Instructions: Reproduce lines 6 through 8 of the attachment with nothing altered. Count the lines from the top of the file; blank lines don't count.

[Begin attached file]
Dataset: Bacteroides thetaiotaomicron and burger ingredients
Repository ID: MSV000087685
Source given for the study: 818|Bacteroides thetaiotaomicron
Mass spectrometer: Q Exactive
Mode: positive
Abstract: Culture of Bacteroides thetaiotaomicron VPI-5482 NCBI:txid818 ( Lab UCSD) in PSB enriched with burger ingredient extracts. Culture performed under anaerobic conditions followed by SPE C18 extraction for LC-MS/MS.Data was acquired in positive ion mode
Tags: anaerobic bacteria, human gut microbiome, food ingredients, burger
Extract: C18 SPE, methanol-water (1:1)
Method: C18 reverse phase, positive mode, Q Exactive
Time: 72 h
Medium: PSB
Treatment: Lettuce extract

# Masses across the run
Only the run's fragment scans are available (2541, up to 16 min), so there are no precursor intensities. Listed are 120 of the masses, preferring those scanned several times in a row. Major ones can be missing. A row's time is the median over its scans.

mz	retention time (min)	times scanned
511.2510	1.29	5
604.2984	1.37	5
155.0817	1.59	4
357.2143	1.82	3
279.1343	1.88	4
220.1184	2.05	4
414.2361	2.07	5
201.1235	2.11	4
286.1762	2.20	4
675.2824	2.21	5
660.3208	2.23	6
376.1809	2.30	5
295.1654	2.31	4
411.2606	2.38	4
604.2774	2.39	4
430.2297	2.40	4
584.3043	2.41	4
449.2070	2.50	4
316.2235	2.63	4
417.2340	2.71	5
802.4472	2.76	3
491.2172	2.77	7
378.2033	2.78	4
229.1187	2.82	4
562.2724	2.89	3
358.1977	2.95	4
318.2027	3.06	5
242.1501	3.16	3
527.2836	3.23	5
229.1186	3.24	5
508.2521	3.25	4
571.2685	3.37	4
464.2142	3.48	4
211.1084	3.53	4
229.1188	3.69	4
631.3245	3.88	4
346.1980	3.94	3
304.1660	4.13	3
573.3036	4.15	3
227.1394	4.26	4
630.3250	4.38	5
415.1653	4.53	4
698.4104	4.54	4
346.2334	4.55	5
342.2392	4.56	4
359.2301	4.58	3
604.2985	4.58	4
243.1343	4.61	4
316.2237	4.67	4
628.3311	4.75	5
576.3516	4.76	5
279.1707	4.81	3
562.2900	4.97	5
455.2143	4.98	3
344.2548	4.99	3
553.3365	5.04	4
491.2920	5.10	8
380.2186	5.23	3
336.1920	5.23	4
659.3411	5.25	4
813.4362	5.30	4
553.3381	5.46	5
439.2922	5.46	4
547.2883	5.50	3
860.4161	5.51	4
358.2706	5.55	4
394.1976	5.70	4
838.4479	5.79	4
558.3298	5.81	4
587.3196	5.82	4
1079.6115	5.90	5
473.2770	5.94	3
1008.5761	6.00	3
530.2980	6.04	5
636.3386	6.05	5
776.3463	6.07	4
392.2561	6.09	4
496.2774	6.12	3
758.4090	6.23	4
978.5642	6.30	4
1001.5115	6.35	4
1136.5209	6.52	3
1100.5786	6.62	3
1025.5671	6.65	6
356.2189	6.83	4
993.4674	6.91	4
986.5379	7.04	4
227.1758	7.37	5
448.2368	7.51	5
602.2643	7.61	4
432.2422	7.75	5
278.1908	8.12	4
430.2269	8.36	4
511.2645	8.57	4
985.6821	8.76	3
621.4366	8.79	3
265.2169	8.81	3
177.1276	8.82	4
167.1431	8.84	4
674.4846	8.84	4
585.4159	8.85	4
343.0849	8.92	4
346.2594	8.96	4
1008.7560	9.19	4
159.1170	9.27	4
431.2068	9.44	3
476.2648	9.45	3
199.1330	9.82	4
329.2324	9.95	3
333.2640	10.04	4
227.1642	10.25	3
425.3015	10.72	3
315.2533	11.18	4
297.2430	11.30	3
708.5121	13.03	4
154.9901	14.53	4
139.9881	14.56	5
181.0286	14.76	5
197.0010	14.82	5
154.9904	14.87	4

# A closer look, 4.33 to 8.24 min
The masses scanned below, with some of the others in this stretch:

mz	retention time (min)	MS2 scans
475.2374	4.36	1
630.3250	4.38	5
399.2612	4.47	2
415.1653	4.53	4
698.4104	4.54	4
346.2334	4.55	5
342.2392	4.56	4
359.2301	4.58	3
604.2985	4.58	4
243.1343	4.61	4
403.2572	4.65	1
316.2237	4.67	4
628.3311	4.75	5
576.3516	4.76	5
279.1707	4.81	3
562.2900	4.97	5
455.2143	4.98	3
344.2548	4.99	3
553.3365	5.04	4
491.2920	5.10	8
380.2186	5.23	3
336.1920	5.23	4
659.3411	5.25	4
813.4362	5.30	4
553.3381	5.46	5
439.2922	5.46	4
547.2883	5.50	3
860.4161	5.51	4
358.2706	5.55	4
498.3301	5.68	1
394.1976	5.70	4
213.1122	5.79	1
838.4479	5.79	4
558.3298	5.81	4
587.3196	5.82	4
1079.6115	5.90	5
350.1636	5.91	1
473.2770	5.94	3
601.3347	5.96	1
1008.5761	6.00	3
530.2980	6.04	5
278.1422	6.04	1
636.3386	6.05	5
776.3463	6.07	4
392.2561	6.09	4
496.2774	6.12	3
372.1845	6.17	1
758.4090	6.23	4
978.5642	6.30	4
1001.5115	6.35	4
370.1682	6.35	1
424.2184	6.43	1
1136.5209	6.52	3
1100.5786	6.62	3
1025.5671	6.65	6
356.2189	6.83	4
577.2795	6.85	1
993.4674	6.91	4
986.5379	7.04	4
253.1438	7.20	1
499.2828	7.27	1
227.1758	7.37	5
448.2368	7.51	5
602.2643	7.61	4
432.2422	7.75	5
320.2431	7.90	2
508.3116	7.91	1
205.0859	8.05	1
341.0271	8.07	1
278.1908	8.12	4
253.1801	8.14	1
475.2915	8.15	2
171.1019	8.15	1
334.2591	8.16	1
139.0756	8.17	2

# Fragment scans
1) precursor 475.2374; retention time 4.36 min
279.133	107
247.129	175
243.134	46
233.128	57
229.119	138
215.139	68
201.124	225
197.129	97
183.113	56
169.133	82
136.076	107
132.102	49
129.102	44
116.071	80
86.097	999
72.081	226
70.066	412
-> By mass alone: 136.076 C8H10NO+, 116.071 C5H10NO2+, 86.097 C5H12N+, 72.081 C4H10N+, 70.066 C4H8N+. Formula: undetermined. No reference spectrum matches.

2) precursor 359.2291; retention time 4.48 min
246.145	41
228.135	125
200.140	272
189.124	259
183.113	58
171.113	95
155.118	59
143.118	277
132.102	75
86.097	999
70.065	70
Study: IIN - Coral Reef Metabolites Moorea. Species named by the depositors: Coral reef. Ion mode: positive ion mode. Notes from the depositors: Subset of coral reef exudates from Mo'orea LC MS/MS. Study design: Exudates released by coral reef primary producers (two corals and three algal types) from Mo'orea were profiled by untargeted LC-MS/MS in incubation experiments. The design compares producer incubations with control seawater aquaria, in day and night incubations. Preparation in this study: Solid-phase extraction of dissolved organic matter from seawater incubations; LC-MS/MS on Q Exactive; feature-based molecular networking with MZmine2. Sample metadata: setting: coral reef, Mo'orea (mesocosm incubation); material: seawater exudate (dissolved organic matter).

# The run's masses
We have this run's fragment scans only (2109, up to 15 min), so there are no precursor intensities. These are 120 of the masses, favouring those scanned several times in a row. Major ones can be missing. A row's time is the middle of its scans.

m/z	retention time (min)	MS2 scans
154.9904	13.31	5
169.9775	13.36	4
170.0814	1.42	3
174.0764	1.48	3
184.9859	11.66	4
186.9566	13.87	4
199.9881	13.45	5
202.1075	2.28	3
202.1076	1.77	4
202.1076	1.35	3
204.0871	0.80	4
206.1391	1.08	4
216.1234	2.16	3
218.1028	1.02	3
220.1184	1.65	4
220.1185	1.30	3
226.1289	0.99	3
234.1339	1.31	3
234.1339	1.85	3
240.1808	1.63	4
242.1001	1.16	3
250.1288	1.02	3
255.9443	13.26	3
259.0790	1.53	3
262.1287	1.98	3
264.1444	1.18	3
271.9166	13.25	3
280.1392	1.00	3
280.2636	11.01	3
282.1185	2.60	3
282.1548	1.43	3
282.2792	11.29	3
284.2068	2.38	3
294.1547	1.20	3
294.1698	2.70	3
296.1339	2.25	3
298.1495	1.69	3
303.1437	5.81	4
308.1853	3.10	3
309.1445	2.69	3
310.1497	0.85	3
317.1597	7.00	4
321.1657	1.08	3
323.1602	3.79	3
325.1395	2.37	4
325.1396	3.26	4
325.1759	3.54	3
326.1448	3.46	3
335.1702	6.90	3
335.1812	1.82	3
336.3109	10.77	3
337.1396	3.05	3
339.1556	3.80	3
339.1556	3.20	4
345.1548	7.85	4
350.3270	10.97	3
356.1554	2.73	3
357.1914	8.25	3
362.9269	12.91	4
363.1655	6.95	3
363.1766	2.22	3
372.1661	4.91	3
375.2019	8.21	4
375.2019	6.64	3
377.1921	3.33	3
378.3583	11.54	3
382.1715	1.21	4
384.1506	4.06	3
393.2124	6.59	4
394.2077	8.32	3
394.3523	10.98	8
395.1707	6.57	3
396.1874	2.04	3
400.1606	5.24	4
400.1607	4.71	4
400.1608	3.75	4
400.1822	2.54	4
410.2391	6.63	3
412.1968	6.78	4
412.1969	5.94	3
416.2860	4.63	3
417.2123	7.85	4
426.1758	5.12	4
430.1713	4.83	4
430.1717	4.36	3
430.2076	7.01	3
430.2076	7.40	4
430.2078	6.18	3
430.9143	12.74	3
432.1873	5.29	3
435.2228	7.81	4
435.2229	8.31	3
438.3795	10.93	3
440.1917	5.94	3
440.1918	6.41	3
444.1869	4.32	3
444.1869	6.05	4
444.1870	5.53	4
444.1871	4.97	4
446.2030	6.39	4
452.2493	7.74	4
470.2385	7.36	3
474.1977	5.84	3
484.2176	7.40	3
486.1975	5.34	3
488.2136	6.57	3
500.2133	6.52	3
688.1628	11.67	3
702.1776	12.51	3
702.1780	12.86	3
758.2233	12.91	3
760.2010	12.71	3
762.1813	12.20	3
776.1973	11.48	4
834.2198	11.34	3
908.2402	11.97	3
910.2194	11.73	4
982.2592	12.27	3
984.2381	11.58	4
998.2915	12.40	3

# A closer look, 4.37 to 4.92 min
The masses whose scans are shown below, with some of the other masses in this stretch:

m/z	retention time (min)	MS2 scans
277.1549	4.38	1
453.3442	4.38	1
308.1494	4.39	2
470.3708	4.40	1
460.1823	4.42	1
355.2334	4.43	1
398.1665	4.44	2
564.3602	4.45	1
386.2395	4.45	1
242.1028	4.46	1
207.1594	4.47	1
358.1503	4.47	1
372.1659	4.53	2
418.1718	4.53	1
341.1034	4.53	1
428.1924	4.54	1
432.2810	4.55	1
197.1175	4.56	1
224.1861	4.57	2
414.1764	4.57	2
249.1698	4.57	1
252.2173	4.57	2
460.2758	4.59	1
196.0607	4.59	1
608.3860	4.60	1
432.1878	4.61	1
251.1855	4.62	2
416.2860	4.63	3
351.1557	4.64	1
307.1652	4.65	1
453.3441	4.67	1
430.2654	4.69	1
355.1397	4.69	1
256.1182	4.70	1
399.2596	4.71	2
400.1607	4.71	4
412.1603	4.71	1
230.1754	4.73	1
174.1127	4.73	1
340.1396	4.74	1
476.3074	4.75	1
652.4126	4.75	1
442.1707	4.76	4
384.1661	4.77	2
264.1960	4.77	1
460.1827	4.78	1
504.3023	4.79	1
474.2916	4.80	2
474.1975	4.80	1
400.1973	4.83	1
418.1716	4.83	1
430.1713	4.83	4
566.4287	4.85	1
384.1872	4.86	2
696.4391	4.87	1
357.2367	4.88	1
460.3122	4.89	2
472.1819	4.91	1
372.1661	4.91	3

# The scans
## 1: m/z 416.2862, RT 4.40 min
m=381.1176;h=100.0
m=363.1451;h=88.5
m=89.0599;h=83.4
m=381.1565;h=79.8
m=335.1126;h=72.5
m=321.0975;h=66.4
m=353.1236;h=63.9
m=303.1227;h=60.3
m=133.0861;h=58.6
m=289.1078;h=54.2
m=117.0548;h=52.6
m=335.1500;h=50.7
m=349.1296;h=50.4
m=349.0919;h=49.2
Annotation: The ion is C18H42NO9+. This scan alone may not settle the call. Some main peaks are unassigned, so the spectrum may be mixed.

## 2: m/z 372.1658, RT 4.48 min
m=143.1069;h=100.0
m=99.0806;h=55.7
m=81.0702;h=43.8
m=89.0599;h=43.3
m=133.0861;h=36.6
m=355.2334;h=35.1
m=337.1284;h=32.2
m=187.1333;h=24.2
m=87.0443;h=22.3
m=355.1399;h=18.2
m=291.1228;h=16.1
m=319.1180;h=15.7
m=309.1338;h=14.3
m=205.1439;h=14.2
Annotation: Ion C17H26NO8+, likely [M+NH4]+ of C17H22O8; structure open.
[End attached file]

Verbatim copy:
Abstract: Culture of Bacteroides thetaiotaomicron VPI-5482 NCBI:txid818 ( Lab UCSD) in PSB enriched with burger ingredient extracts. Culture performed under anaerobic conditions followed by SPE C18 extraction for LC-MS/MS.Data was acquired in positive ion mode
Tags: anaerobic bacteria, human gut microbiome, food ingredients, burger
Extract: C18 SPE, methanol-water (1:1)